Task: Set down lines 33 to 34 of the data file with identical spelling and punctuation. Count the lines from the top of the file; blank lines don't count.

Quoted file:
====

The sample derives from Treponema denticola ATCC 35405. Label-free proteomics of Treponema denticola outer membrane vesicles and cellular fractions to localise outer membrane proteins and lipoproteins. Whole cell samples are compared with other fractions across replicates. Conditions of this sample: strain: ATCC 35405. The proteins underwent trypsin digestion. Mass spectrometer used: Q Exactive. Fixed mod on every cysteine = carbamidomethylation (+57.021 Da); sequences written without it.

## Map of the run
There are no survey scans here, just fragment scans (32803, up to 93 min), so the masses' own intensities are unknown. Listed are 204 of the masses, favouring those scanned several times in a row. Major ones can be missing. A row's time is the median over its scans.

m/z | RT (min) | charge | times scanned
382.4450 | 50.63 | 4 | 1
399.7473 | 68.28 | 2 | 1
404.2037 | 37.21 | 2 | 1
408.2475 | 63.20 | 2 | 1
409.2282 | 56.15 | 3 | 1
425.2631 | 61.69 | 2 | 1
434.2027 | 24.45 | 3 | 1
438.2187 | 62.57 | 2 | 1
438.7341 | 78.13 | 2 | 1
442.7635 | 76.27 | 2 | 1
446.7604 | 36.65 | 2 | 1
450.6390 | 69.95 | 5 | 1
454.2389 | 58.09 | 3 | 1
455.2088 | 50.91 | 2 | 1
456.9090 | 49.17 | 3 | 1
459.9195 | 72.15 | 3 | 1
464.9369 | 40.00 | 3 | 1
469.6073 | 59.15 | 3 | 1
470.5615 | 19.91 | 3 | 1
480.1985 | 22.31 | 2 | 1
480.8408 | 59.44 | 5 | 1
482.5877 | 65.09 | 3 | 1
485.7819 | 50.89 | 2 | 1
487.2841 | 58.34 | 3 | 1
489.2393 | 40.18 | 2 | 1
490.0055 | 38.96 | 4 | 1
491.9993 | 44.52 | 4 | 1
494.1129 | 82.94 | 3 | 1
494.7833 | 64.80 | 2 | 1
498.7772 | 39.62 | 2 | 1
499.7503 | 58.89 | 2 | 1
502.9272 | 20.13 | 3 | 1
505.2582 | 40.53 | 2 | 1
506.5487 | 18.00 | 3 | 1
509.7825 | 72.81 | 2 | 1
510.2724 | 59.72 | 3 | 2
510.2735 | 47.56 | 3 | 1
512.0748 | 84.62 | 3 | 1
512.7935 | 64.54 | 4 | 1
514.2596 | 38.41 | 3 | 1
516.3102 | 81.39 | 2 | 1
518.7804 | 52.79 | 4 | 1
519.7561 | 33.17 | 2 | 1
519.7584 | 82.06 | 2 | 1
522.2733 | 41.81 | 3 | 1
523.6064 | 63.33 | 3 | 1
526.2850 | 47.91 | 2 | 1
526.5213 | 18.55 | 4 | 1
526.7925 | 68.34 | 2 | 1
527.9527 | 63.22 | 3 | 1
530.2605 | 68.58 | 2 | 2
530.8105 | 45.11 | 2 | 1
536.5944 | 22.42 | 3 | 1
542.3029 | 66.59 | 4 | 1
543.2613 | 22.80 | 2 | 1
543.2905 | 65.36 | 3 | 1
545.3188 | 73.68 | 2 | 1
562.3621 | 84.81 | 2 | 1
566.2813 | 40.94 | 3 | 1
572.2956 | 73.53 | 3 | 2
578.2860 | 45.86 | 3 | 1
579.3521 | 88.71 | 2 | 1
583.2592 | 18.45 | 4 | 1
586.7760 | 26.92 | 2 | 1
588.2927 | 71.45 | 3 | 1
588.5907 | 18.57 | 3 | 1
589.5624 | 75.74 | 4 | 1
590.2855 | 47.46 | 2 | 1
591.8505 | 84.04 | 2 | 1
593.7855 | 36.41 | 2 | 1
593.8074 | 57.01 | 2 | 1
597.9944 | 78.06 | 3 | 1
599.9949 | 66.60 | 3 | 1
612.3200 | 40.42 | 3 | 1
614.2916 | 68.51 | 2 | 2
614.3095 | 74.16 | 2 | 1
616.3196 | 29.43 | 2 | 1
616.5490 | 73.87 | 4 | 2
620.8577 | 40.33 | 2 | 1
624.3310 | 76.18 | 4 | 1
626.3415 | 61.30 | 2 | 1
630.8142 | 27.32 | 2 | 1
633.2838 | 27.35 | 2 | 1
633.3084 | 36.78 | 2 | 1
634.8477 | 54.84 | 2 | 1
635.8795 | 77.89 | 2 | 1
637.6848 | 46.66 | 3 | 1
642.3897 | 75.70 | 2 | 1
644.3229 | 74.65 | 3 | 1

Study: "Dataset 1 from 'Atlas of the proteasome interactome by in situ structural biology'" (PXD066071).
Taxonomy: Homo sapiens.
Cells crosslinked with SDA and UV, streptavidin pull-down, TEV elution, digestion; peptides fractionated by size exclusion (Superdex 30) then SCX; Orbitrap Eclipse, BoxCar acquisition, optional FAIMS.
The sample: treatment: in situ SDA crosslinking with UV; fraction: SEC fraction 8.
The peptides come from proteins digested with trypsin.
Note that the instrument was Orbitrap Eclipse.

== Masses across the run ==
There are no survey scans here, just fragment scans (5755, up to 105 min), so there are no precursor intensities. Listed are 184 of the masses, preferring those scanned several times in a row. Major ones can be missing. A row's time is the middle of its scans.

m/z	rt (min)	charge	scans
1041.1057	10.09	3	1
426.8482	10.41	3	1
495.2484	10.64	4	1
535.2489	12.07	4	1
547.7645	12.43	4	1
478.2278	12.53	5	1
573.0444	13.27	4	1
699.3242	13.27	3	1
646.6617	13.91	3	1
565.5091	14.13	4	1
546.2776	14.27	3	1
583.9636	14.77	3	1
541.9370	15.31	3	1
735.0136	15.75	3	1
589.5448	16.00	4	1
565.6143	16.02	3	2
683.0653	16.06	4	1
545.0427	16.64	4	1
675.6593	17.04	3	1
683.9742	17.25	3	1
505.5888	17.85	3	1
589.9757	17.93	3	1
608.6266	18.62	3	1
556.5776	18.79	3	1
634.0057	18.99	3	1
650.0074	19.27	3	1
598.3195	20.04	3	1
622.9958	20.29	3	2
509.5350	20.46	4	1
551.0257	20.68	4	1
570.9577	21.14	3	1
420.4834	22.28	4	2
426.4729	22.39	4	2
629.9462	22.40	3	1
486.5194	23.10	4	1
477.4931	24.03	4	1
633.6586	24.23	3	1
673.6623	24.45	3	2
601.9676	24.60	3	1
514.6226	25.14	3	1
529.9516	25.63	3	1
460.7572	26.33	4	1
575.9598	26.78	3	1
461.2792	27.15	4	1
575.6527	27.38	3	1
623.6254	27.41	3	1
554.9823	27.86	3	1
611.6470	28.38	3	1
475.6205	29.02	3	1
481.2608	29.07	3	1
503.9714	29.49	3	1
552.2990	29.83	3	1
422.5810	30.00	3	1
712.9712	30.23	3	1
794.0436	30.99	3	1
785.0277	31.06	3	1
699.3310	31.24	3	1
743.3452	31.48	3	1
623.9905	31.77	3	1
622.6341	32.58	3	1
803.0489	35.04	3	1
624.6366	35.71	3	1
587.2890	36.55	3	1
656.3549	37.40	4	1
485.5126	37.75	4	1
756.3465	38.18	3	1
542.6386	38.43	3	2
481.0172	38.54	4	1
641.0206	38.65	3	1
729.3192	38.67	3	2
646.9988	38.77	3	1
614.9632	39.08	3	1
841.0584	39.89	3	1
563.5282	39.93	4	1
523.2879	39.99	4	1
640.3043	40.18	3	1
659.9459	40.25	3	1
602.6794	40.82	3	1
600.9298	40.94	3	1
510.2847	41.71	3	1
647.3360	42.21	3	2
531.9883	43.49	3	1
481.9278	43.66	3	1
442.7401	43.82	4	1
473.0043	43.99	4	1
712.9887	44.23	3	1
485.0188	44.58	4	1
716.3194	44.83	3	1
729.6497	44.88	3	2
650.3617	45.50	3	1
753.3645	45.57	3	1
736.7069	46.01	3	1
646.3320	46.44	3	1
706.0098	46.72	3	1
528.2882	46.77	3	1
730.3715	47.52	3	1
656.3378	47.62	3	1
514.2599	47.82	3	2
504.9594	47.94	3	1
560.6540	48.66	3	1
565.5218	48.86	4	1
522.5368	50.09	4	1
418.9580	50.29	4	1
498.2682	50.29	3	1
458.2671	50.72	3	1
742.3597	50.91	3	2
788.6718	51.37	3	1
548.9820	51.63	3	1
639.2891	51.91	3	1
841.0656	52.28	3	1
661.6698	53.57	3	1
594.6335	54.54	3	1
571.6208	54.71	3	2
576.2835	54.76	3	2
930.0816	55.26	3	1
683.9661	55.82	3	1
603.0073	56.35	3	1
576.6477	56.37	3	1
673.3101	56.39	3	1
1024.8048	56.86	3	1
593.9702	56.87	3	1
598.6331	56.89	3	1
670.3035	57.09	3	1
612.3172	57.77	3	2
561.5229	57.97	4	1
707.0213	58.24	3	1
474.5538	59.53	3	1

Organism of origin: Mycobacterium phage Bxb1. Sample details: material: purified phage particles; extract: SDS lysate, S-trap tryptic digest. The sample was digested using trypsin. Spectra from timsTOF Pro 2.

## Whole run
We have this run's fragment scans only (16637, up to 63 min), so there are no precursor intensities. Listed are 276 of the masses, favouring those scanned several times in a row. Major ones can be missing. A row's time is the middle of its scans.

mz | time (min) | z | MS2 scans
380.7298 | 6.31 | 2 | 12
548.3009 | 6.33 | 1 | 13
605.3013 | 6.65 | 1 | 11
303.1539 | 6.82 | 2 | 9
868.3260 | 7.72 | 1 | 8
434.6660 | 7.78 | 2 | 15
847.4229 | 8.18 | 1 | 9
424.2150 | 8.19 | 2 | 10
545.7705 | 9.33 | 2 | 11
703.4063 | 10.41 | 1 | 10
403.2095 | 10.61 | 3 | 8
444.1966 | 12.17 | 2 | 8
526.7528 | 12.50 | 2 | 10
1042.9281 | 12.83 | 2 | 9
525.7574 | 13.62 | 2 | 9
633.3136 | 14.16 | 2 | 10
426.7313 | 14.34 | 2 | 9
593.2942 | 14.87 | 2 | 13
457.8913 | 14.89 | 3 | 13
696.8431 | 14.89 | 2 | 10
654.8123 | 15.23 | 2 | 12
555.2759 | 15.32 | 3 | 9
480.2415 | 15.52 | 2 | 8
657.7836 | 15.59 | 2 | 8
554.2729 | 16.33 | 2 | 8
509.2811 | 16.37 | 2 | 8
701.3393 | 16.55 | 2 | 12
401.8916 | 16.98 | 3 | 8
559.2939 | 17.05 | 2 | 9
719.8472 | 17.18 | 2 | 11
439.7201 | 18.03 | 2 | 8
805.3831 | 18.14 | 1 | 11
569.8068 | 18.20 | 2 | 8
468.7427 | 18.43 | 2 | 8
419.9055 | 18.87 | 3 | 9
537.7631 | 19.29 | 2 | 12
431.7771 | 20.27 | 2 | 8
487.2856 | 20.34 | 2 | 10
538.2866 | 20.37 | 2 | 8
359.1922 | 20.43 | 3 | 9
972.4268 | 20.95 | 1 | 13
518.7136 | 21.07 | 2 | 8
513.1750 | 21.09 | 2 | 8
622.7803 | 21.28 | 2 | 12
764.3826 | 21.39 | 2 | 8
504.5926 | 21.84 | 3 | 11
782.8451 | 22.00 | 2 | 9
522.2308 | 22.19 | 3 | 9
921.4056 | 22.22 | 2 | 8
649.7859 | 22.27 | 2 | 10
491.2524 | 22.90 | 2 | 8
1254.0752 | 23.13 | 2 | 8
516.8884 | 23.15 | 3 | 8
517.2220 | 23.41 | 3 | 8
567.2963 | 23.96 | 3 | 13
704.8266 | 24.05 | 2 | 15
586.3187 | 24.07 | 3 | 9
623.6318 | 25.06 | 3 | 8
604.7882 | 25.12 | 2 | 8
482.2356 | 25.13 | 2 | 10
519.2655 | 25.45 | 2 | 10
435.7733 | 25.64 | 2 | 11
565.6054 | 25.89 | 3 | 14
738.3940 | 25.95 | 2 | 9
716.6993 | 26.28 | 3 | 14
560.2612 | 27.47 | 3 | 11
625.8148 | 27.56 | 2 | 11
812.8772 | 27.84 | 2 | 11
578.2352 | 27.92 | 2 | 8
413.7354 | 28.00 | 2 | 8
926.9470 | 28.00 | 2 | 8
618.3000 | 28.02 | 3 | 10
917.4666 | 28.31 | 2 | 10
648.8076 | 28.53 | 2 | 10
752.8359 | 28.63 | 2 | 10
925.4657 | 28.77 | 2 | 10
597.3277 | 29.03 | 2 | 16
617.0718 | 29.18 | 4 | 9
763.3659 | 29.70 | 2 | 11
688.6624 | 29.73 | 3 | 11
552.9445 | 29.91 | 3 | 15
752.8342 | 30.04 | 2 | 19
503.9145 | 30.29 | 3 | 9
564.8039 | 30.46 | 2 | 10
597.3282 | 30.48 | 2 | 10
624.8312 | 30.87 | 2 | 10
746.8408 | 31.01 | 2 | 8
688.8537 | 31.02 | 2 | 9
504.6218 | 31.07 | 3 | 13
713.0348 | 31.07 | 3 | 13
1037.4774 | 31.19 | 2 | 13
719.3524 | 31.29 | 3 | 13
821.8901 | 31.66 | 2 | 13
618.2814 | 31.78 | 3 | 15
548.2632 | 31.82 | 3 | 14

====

494.7833 | 64.80 | 2 | 1
498.7772 | 39.62 | 2 | 1